A common theme I find with foodstuffs from all of these maligned and mistrusted places is that they’re usually really good. I’ve formed a theory about this too. They are not made to meet the exacting standards of western supermarket buyers or bland, homogenised tastes and they are largely made in heavily trade-sanctioned nations, which have little to no access to up to date food processing equipment and additives. In a funny sense, western politicking may well have helped preserve their cuisines and food traditions. Not sure how I really feel about this. Don’t these people have the same right to ruin their health, sully their food and abandon their traditions like all the rest of us???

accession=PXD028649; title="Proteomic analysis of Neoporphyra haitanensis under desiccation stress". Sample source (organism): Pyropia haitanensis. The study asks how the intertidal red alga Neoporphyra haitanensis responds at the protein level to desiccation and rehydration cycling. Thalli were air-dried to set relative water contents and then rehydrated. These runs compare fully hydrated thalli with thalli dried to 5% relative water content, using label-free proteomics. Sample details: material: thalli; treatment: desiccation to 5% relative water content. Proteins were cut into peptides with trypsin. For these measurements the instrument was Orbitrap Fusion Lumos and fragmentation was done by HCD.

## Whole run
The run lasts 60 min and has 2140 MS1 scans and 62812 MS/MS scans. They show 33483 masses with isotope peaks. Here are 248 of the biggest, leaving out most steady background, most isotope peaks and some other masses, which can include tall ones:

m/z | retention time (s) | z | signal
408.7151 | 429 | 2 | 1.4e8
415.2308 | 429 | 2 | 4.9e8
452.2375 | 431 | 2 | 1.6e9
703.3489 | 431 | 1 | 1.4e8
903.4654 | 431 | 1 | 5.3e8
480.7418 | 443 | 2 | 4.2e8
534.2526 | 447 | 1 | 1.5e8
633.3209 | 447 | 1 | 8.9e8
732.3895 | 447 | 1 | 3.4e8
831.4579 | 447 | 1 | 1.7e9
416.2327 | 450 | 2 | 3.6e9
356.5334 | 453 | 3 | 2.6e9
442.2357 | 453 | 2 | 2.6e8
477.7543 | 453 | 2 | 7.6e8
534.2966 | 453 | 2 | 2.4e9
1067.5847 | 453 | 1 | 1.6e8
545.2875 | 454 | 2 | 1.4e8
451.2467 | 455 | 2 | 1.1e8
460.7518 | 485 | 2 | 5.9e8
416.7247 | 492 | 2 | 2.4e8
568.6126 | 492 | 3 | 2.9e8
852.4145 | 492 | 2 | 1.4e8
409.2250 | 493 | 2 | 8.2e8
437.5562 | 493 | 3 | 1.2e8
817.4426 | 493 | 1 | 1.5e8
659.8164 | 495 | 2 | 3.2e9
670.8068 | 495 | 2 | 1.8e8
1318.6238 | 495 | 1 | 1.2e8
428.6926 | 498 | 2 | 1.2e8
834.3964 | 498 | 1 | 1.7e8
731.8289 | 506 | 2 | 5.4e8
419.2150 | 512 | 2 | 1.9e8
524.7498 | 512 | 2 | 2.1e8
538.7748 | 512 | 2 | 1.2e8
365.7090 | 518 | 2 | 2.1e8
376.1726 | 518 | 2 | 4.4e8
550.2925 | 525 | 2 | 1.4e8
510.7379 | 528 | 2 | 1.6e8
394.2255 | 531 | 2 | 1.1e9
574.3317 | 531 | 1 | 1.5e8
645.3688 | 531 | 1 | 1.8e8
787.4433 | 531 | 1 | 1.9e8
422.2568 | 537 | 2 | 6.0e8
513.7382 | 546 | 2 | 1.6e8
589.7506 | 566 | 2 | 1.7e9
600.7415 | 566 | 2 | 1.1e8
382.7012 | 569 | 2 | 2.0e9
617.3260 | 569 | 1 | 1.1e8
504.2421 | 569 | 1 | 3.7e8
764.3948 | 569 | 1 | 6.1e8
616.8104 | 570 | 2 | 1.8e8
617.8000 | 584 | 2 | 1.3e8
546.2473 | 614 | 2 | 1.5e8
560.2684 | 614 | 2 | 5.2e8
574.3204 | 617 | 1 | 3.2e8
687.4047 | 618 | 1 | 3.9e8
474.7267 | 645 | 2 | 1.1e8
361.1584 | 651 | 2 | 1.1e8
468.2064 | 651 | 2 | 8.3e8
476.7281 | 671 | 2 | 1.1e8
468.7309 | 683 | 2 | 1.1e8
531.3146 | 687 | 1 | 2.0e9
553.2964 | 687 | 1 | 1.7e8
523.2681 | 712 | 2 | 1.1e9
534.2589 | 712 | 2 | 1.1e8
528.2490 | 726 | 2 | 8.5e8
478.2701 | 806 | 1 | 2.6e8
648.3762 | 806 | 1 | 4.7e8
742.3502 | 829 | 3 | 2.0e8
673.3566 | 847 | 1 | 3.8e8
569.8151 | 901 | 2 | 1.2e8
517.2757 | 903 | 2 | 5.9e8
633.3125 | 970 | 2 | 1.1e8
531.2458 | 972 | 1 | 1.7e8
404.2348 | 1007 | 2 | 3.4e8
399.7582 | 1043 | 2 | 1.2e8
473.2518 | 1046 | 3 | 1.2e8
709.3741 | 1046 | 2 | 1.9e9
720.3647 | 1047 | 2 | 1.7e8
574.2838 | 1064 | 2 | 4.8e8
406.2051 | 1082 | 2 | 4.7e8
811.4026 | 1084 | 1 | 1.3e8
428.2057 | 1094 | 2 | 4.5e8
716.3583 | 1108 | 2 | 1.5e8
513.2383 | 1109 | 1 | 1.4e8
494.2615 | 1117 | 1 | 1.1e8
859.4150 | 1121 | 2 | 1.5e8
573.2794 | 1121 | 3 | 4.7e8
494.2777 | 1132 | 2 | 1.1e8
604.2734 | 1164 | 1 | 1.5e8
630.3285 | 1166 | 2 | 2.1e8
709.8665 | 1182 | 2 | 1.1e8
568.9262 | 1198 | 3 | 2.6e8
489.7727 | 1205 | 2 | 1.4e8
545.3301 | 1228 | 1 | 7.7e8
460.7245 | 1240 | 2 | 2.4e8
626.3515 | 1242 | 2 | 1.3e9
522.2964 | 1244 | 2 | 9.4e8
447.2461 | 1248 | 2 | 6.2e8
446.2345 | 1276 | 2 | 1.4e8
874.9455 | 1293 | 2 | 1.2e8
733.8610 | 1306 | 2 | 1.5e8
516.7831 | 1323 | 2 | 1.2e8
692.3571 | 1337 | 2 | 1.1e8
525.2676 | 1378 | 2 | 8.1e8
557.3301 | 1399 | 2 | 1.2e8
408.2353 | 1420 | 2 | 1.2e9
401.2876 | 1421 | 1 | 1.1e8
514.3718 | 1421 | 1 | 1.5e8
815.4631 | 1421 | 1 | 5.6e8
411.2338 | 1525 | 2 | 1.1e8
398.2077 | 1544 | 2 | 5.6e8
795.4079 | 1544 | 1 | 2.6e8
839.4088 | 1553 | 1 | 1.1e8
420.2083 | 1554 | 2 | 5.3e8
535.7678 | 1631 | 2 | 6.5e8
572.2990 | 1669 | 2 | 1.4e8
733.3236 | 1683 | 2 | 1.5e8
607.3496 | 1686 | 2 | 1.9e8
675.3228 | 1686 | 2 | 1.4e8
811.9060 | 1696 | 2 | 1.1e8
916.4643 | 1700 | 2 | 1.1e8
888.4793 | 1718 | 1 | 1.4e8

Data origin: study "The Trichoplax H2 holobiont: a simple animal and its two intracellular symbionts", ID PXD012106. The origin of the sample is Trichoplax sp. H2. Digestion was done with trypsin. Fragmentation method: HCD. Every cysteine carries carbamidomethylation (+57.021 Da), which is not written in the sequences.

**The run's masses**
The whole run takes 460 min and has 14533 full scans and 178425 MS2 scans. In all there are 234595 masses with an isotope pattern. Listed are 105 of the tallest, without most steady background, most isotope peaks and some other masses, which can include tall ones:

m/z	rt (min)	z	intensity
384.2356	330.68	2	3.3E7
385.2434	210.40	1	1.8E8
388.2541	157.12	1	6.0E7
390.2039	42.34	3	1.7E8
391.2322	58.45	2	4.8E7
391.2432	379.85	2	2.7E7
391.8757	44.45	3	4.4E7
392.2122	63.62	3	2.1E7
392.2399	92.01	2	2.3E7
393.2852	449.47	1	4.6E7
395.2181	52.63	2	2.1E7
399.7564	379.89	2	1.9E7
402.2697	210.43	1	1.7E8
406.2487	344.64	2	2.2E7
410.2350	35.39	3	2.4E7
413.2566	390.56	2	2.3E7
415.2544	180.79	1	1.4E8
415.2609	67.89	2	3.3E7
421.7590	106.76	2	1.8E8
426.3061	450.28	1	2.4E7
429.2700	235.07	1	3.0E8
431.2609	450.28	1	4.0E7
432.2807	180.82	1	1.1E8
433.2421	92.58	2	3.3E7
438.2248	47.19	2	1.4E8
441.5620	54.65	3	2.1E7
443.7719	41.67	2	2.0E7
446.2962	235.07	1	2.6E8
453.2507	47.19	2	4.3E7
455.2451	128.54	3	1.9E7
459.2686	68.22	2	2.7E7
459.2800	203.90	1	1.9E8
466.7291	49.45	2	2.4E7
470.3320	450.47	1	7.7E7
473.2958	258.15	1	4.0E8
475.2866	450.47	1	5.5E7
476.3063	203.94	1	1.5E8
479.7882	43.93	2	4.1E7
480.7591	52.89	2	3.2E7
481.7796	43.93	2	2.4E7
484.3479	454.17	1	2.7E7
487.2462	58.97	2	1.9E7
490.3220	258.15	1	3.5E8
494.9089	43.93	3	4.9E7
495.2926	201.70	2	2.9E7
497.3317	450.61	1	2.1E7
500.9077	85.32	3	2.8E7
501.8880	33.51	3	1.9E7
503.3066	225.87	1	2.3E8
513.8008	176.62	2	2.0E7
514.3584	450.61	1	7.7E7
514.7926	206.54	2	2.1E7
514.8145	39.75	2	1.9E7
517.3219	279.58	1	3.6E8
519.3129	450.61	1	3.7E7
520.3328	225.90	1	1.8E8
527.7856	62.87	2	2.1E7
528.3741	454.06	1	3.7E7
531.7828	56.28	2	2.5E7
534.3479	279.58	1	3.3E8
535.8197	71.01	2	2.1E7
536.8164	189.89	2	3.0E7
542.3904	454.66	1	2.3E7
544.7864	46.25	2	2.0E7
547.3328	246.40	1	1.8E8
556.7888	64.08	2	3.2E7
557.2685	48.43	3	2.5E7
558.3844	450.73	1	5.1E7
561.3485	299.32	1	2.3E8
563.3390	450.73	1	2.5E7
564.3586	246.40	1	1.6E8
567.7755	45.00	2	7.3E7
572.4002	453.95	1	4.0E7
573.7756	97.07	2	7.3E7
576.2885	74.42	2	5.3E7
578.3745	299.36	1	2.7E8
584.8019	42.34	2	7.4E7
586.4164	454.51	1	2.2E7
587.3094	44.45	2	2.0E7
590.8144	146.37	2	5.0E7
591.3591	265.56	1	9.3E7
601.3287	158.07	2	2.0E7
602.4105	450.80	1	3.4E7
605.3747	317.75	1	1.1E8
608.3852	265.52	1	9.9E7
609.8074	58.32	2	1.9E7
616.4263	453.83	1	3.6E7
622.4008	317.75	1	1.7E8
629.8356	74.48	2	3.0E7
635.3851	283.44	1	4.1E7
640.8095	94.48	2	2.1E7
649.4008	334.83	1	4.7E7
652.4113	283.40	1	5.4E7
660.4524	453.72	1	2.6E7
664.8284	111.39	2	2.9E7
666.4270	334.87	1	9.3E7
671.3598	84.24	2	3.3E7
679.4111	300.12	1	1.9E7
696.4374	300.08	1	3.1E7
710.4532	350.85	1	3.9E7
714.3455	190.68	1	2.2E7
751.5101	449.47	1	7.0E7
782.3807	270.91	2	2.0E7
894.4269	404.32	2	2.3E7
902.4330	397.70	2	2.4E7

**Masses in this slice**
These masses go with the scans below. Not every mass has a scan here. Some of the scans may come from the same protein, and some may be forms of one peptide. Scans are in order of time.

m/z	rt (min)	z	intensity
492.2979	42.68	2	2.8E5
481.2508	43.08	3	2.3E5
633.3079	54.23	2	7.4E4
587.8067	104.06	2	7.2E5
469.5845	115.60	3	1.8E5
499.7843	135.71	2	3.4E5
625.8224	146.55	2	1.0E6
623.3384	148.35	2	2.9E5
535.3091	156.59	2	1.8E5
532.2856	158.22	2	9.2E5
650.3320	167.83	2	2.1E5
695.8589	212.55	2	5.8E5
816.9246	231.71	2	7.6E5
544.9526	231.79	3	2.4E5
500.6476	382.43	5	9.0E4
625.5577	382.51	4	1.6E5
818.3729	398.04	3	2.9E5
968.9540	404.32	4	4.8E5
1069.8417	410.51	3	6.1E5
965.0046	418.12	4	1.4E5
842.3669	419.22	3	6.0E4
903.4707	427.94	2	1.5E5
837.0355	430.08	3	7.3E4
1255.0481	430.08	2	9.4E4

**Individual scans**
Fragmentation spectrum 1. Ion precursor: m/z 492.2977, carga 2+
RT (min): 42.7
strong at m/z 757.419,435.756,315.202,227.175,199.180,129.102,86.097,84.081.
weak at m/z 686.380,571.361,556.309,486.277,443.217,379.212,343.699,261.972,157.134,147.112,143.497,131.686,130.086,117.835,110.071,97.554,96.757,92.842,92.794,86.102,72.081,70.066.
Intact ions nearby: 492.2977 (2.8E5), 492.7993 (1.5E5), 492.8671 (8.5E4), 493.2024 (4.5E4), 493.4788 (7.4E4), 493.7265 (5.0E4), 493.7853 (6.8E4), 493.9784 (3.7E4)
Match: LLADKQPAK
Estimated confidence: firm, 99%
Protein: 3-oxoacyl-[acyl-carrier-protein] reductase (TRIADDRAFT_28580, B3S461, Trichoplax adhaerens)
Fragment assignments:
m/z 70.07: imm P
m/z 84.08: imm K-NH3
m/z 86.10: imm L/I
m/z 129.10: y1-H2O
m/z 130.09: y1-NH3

You have to be careful though. Supporting goods from truly corrupt nations can be an empty and even detrimental gesture. Most of what you spend could end up in the pocket of some malignant self-decorated general. Burma (Never Myanmar!!!) springs to mind. The same would apply to North Korean goods too, if you could find any. Fortunately trade sanctions and the general lack of anything to eat their takes care of that. I’m sure Dear Leaders family had access to some pretty fine kimchi though.
But isn’t this all very tokenistic and shallow? Assuredly. It’s only food after all. But through the food of supposed villains, of terrorists and of so called rogue nations, we are confronted with the obvious truth. People are people. Some are good, some are bad, but most are just human. A little good, a little bad, plodding through another day and looking forward to dinner.